Demand side response is about intelligent energy use, to reduce energy demand in a building in response to building management needs, or even that of the local/national grid. Through a DSR enabled Building Management System (BMS), businesses and consumers can alter demand in real time. This could be enforcing power downs, reducing lux (illuminescence/lighting) levels in areas or altering temperature/environment controls, for a short period of time, for example.


Embodied Carbon
The carbon that is emitted in the construction of a building, through manufacturing, transport, storage and construction related activities up to Practical Completion (PC).  This should be inclusive of scope 1, 2 and 3 emissions (see meaning). Embodied carbon includes the following project lifecycle stages that cover cradle to practical completion:
A1-A3 – Product Stage – Raw material extraction and supply, transport to manufacturing plant, and manufacturing and fabrication
A4-A5 – Construction Process Stage – Transport to project site, and construction and installation activities

Enerphit (Passivhaus)
This is the Passivhaus Standard for retrofitting older buildings. The criteria for meeting the standard are relaxed slightly to acknowledge the challenges in insulating existing buildings.

EPD (Environmental Product Declaration)
An Environmental Product Declaration (EPD) is a standardized document informing about a product’s environmental impact and Life Cycle Assessment (see meaning). At minimum this should cover during manufacture (cradle to gate) but can extend to cradle to grave. The EPD provides a quantitative basis for comparison of products and services. It is normally provided by the product manufacturer and must be verified by an independent expert.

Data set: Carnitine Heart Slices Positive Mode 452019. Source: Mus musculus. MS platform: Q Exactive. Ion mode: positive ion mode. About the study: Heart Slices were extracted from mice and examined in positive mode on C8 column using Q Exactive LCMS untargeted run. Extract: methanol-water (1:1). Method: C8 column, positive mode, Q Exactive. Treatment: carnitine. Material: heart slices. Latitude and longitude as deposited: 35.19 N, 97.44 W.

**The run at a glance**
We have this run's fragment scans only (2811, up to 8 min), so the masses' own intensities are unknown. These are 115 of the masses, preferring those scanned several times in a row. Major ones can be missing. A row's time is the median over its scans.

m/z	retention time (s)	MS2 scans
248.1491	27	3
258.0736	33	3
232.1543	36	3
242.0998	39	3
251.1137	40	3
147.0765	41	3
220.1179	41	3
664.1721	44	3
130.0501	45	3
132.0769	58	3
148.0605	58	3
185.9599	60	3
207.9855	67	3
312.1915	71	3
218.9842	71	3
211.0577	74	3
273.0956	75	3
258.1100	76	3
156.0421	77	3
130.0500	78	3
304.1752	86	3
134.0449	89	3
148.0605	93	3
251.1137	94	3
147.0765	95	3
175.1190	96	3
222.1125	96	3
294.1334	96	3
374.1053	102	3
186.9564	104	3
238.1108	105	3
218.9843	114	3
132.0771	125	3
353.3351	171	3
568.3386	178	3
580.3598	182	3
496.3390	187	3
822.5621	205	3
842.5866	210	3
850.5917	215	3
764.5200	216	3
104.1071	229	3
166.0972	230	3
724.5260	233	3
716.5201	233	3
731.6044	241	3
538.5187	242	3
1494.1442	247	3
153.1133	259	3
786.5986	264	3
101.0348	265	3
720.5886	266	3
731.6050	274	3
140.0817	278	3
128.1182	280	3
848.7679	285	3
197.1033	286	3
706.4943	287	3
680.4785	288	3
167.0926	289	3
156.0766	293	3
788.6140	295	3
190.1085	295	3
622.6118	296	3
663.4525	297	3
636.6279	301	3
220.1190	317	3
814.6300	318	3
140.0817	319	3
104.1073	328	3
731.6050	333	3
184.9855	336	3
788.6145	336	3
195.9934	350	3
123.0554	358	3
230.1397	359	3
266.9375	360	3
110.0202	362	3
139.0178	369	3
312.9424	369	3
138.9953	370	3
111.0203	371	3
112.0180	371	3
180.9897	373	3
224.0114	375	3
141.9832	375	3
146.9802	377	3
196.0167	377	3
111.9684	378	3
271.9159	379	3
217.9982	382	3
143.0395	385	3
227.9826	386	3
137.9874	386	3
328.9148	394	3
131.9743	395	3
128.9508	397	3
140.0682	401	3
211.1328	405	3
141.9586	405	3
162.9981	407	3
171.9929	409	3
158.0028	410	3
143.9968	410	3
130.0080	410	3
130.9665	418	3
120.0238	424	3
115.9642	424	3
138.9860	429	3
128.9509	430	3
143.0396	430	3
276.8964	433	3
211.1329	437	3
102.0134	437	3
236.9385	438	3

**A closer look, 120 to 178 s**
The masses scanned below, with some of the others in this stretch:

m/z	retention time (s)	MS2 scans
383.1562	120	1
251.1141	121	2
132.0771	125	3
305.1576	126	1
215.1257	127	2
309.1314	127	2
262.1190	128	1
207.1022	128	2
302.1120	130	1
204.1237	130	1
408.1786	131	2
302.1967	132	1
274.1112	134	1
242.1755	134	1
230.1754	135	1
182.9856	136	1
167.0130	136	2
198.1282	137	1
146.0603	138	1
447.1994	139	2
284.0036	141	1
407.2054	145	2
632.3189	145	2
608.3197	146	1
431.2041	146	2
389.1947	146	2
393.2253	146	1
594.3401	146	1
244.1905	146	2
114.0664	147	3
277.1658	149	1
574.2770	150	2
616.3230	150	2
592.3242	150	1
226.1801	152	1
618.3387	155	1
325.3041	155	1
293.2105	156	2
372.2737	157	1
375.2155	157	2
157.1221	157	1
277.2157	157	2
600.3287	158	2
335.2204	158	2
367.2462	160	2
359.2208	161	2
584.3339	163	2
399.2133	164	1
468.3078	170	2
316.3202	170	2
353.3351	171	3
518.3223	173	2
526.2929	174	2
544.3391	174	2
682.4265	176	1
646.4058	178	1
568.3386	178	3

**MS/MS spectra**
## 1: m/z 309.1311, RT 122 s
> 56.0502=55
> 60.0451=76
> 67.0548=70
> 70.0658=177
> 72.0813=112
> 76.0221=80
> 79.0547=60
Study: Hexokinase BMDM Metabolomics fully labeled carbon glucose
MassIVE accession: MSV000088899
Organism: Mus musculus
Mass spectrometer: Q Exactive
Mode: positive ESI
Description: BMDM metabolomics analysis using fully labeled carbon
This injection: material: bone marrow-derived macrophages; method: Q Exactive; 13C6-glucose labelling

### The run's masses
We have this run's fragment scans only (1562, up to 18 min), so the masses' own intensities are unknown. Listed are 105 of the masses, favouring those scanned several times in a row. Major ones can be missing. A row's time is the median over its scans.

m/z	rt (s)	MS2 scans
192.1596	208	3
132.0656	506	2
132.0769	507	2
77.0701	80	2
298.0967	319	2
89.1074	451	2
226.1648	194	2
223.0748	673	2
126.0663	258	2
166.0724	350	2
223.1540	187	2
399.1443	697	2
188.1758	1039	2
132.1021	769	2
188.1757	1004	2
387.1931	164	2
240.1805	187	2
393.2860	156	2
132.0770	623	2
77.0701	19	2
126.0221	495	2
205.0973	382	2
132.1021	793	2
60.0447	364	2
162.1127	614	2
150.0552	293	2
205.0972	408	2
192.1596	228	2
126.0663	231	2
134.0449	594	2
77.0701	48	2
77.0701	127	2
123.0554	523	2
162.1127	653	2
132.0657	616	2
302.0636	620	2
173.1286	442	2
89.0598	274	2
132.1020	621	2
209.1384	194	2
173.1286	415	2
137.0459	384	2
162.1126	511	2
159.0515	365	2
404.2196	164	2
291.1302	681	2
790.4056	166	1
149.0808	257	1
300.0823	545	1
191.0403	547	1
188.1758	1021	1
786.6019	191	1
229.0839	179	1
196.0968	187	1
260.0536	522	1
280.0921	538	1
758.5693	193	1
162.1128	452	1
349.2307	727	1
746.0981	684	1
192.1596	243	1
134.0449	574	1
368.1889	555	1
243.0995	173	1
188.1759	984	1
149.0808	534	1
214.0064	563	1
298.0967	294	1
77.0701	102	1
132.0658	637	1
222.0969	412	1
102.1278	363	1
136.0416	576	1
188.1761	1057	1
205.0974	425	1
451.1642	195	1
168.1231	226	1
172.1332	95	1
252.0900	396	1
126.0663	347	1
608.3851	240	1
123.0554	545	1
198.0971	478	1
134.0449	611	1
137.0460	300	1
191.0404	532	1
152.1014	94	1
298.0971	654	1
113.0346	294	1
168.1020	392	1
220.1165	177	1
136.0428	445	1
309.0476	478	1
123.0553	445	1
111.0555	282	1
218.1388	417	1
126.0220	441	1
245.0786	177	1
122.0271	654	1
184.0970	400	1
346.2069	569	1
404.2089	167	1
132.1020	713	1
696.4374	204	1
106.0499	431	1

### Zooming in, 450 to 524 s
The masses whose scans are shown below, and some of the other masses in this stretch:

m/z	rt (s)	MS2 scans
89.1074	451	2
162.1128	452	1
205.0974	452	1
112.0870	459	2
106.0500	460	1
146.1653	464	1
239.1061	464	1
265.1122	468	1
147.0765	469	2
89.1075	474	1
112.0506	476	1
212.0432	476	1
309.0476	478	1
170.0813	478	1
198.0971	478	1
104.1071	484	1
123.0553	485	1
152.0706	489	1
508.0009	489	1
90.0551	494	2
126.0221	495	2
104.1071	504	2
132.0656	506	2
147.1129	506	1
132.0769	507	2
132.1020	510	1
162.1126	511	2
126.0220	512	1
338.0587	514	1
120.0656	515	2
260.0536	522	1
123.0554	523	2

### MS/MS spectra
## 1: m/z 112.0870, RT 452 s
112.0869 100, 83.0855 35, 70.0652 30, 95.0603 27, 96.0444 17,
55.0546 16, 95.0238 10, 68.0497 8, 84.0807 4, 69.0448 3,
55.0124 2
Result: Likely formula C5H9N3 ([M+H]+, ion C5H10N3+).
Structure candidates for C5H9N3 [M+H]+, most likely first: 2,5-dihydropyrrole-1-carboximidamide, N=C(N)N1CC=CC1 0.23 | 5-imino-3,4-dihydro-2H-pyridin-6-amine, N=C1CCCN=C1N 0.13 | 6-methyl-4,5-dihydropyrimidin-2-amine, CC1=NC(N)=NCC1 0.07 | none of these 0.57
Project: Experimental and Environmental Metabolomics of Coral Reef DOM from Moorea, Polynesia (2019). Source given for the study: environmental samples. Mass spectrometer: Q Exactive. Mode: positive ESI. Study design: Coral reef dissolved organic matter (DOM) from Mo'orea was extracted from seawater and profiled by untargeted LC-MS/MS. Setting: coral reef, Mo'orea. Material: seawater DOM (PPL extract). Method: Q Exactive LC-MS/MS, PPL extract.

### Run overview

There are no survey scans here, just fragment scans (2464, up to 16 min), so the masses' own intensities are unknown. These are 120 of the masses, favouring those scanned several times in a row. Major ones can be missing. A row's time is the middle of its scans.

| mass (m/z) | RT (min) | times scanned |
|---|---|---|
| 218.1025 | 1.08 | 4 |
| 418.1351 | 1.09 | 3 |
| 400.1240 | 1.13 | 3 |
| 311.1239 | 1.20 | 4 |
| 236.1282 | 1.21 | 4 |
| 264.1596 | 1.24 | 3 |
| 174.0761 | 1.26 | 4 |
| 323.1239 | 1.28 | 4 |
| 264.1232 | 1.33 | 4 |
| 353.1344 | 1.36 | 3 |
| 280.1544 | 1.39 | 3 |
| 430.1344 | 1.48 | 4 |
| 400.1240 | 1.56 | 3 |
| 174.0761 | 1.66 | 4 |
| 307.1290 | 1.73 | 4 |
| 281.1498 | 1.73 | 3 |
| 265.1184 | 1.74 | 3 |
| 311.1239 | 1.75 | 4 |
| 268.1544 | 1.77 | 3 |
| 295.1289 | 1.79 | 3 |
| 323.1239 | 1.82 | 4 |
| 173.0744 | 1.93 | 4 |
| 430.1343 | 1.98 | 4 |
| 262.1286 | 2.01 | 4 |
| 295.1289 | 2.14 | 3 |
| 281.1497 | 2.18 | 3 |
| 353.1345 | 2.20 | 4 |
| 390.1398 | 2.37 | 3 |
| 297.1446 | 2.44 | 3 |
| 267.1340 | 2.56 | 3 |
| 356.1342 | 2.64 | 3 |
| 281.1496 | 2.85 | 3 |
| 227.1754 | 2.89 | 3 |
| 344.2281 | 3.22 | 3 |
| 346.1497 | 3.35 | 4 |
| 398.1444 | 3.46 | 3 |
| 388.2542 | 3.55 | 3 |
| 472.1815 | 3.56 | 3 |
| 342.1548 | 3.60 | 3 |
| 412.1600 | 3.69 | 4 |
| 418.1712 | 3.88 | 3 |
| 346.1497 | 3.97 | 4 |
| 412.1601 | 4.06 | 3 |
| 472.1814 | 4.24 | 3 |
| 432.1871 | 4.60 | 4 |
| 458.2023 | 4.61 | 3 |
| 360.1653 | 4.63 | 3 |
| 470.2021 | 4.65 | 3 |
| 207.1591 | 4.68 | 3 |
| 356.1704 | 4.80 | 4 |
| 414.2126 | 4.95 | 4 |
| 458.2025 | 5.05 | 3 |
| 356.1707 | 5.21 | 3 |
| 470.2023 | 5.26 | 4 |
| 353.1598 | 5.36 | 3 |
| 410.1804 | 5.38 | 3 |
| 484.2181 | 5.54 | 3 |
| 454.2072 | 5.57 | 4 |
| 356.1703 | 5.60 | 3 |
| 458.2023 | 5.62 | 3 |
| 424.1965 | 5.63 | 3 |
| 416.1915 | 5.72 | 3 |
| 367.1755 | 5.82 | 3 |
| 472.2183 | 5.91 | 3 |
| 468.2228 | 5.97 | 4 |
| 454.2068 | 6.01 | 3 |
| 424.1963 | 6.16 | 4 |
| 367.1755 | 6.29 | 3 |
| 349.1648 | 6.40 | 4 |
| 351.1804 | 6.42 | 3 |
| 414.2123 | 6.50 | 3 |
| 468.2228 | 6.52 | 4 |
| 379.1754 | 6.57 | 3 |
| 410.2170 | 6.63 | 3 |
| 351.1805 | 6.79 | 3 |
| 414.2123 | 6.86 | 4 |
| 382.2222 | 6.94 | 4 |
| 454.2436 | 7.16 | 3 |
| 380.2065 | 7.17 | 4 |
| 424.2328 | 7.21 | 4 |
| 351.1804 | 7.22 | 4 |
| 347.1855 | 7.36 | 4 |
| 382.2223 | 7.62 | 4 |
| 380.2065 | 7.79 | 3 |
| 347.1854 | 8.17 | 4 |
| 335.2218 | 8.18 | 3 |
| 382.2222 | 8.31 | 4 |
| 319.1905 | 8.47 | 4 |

ESG (Environmental, Social and Governance)
ESG refers to a collection of Environmental, Social and Governance corporate performance evaluation criteria that assess the robustness of a company’s governance mechanisms and its ability to effectively manage its environmental and social impacts. Its purpose is to reduce risk and maximize opportunities for the company to maximise profitability ESG involves the disclosure of ESG data using a recognised framework, as such it makes it easier to compare companies. Its main audience is investors, customers, and suppliers.

ETS (Emissions Trading Standards)
ETS is an explicit carbon pricing instrument that limits or caps the allowed amount of GHG emissions and lets market forces disclose the carbon price through emitters trading emissions allowances.


Green Hydrogen
Green hydrogen is generated using renewable or low carbon energy and is lowest carbon form of hydrogen production. The process only emits water vapour.

Green Infrastructure
Green infrastructure is the development of a network of ‘green’ spaces and features, that deliver multi-benefits to their immediate environment, whether urban or rural. In the context of an urban regeneration scheme, Green Infrastructure may include tree planting, soft landscaping, green roofs, living walls etc. that may provide amenity, aesthetic biodiversity, air quality and natural cooling/shading benefits, amongst others.

Green-Blue Infrastructure